Women in dark glasses and pink trench coats are roaming Washington thinking about murder. Don’t worry—their mayhem is confined to their books.
Washington, says Alexandria mystery writer Ellen Byerrum, “has great bones. It’s too delicious not to set a murder or two in.”
The area’s deadly divas—including authors in the Chesapeake Bay chapter of Sisters in Crime and the Mid-Atlantic chapter of Mystery Writers of America—count on one another not only for support but also for education in the ways of crime.
Where else but at their monthly meetings could they have learned from FBI and CIA investigators, a falconry expert, and a Pulitzer Prize–winning investigative journalist? They've talked about the assault power of a red-tailed hawk, the cunning of Colombian drug runners, how to find a missing person—even how to make a character go missing.
Donna Andrews, author of two mystery series, found out the hard way that police don’t always take kindly to sleuthing. While she was taking snapshots near a Metro stop, three police cars pulled up, and the cops began questioning her. She was allowed to leave after she deleted the shots from her digital camera; it turned out a defense agency was in an unmarked building nearby.
The women arrived at mystery writing from very different backgrounds. Byerrum, a reporter for the DC-based publisher BNA, is a playwright and novelist whose fashion-reporter sleuth, Lacey Smithsonian, favors 1940s suits, just as Byerrum does. Her latest book is Raiders of the Lost Corset.
In her zeal for realism, Byerrum has obtained a private investigator’s registration, although she admits she had trouble with basics such as getting the license number of a car she was tailing.
Under the name Nora Charles, Noreen Wald writes a series about a senior-citizen sleuth in southern Florida; the latest is Hurricane Homicide. In previous lives, Wald was a winning game-show contestant, a game-show developer, a private-school admissions director, and a lecturer on the Queen Elizabeth 2. She also teaches mystery writing at the Writer’s Center in Bethesda.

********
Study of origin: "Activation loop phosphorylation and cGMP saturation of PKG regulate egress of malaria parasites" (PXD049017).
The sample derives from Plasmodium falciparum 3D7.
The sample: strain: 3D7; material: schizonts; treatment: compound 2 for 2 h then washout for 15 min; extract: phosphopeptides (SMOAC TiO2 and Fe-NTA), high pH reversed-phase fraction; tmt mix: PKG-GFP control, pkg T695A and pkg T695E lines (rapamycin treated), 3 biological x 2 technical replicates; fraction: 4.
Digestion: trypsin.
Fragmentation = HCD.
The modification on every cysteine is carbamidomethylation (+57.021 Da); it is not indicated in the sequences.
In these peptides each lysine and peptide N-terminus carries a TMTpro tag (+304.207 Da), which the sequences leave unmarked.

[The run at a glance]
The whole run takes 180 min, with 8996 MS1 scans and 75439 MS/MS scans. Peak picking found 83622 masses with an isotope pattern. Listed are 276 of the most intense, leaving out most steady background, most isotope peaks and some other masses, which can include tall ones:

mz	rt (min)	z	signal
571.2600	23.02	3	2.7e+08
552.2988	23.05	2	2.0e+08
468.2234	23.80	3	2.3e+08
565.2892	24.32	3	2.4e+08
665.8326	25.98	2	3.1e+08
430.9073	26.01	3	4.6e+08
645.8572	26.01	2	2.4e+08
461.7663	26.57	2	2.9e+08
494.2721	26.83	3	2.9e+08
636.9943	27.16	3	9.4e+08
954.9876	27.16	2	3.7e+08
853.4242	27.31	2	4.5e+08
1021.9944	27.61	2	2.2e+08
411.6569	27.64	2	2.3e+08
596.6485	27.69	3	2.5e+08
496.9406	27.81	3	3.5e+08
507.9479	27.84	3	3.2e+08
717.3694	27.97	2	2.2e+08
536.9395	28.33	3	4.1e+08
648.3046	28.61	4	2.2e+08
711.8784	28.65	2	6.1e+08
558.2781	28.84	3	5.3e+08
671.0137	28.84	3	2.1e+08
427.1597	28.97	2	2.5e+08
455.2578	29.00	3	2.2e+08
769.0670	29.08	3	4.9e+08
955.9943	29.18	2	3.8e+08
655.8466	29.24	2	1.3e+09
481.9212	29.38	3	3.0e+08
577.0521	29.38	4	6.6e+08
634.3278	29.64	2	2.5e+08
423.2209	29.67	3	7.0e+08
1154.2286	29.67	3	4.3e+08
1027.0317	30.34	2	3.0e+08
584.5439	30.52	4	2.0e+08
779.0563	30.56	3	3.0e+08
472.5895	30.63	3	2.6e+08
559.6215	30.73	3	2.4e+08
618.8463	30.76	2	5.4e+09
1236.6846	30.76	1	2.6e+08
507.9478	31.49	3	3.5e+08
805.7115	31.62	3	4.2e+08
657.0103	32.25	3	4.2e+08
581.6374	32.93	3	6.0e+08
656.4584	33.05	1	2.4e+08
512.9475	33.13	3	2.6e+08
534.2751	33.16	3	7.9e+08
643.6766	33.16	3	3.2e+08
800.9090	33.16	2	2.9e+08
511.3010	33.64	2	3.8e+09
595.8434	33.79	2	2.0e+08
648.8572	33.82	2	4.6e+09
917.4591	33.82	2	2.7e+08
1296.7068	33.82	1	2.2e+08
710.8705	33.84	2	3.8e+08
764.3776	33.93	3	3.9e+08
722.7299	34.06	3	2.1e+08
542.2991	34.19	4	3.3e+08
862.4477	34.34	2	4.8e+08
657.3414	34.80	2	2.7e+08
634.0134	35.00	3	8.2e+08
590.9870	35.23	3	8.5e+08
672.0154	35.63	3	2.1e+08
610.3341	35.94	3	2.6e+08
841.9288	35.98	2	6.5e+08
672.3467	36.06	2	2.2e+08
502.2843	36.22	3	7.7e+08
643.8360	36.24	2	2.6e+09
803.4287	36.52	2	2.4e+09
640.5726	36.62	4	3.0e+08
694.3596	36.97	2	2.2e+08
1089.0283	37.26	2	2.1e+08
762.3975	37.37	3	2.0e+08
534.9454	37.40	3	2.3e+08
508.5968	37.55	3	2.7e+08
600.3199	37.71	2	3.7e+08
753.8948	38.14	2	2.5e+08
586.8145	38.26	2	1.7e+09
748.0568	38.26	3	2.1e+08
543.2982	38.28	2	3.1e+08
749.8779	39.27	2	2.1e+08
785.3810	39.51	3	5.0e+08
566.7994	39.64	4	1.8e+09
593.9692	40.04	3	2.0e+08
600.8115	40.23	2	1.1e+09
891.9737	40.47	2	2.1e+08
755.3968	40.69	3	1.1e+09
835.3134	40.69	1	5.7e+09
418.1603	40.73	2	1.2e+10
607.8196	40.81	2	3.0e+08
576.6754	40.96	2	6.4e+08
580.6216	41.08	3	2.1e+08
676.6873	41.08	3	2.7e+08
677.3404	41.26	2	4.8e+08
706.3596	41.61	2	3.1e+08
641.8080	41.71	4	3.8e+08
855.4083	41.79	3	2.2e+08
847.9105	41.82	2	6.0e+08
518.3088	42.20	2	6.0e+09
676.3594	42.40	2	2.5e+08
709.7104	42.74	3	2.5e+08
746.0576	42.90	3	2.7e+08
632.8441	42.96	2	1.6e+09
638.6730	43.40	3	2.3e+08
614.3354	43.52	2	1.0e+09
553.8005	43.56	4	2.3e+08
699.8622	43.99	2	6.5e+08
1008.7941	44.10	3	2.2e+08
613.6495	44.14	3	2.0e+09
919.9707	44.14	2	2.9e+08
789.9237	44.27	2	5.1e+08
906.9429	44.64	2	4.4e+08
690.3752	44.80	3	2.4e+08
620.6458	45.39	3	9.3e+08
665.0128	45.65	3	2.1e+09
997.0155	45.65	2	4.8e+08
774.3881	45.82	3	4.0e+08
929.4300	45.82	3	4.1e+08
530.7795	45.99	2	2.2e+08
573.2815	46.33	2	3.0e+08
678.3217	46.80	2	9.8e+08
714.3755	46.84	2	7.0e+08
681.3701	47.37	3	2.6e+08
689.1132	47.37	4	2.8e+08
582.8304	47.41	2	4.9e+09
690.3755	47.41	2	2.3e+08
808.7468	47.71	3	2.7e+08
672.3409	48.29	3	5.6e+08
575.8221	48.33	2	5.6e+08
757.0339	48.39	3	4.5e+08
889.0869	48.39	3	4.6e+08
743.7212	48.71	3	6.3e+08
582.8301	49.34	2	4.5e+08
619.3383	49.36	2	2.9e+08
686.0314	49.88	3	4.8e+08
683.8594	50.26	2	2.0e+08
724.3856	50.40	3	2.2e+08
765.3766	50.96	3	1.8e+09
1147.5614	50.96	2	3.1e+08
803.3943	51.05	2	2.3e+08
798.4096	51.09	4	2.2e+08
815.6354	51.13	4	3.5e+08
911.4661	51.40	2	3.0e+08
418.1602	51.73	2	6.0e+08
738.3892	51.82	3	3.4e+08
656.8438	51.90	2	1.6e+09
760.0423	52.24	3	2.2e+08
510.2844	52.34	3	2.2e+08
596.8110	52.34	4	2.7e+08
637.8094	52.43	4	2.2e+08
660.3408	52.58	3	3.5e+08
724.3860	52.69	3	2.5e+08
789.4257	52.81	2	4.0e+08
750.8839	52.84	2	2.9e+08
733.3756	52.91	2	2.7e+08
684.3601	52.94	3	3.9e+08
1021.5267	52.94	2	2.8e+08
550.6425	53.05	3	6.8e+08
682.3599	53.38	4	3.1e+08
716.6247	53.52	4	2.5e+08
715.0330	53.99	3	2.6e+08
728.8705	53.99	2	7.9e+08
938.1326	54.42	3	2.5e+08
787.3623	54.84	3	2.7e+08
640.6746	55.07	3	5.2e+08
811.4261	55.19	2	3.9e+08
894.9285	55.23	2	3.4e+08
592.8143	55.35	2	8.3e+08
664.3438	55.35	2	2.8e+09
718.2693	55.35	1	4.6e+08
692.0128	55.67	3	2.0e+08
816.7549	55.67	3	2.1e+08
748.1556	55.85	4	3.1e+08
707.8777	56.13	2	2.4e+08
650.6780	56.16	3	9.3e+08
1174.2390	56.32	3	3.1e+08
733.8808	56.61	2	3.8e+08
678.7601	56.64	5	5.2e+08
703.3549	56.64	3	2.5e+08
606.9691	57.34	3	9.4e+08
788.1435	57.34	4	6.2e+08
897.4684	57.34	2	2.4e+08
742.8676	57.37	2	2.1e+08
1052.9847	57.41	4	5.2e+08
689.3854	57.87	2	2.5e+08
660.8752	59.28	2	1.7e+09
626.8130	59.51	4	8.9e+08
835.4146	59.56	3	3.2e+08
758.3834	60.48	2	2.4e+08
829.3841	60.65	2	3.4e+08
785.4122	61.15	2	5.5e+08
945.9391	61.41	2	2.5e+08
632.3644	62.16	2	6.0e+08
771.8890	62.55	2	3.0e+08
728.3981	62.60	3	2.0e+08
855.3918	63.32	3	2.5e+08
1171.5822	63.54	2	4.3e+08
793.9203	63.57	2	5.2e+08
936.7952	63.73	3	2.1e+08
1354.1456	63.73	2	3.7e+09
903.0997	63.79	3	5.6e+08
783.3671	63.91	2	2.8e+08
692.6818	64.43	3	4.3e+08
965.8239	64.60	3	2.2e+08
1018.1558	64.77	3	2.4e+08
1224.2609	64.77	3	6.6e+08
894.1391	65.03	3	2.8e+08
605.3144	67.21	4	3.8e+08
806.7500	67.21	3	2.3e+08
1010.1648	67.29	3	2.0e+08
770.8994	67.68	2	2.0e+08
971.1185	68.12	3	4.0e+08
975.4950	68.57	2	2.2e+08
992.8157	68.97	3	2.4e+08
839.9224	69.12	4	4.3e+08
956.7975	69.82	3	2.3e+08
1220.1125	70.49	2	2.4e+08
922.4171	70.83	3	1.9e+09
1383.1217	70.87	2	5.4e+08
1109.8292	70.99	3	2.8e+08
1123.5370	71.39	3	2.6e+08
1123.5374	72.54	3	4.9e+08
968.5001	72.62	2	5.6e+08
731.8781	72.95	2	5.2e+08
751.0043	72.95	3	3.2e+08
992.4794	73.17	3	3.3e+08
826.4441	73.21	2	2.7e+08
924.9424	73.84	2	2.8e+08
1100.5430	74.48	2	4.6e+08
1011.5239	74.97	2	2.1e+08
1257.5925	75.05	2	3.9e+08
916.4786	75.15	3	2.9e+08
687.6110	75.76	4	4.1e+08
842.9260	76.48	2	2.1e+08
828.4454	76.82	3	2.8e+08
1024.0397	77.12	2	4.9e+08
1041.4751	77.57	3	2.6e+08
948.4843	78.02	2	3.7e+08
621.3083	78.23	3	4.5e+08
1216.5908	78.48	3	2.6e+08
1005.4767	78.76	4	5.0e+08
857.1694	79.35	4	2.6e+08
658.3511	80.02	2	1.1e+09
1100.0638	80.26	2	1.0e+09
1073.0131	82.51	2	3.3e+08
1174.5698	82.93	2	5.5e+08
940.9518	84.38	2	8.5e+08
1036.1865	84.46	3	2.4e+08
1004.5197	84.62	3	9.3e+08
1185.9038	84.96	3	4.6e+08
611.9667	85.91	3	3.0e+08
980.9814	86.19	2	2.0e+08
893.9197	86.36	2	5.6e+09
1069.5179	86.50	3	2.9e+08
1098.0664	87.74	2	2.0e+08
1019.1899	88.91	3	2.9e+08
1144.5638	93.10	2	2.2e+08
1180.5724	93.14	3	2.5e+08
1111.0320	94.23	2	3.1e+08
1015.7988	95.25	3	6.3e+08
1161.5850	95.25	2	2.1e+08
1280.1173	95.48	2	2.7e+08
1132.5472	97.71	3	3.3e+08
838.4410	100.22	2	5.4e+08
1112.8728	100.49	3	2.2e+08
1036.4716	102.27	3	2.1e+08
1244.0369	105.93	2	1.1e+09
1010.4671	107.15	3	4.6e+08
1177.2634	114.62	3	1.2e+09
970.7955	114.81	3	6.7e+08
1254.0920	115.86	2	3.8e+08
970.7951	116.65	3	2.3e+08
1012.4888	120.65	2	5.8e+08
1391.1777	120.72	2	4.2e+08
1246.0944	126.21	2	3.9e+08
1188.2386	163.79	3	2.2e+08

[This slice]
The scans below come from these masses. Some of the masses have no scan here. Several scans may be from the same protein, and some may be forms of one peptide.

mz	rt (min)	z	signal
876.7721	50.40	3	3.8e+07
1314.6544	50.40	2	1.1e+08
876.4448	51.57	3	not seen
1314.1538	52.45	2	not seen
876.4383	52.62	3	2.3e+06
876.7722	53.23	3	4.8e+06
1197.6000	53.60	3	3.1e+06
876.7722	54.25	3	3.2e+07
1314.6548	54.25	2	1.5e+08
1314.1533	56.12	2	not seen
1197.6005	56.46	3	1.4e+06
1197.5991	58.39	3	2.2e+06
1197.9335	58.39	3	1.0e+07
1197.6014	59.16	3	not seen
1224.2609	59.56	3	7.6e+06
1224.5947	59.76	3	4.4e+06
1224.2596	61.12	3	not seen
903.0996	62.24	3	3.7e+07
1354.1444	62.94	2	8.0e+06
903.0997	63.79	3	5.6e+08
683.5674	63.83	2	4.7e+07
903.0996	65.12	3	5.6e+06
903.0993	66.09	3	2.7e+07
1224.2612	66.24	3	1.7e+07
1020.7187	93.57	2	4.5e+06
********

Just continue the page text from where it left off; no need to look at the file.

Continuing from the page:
Chassie West of Columbia, a self-described “police-radio junkie,” uses DC cops as sources for her locally set series about a female African-American sleuth; the latest is Bark M for Murder.
Rockville’s Lisa M. Tillman is a former TV producer for the History Channel and Court TV; in that job, she says, “I came into contact with interesting people and stories I couldn’t make up if I tried.” The victim in her book, Blood Relations, is the daughter of a famous American political family.
Many of Donna Andrews’s books, such as Access Denied, are set in the local tech world, and her characters eat at spots like the former Daks, on Columbia Pike in Falls Church.
Short-mystery writer Carla Coupe uses her knowledge of the local belly-dance scene—she’s been an “ardent amateur” for 25 years—in a series she's working on about a belly dancer/sleuth in a community based on the Wheaton/Silver Spring area, where Coupe grew up.
Marcia Talley uses Annapolis in her books with sleuth Hannah Ives—like Talley, a breast-cancer survivor. Settings include the Naval Academy, where Talley’s husband used to work, and such restaurants as Galway Bay with its hostess of nearly 50 years, Miss Peggy. Her latest is Through the Darkness.
Talley auctions off for charity the right to become a character in her books; Jim Cheevers, a curator at the Naval Academy Museum, lends his name to a lawyer in her latest.
Washington’s women of mystery find muses all over town: Byerrum writes at the library in Old Town and does research at places such as the Capitol Hill theatrical-supply store Backstage. Andrews lets ideas percolate while she gardens at her home in Reston. Tillman hones her drafts everywhere from Starbucks to her kids’ karate classes.
“Washington is all about mystery,” Tillman says. “Political intrigue, cloak and dagger—things not being as they appear.”
Karen Kullgren (firstname.lastname@example.org) has been an avid reader of female-penned mysteries since her Nancy Drew days.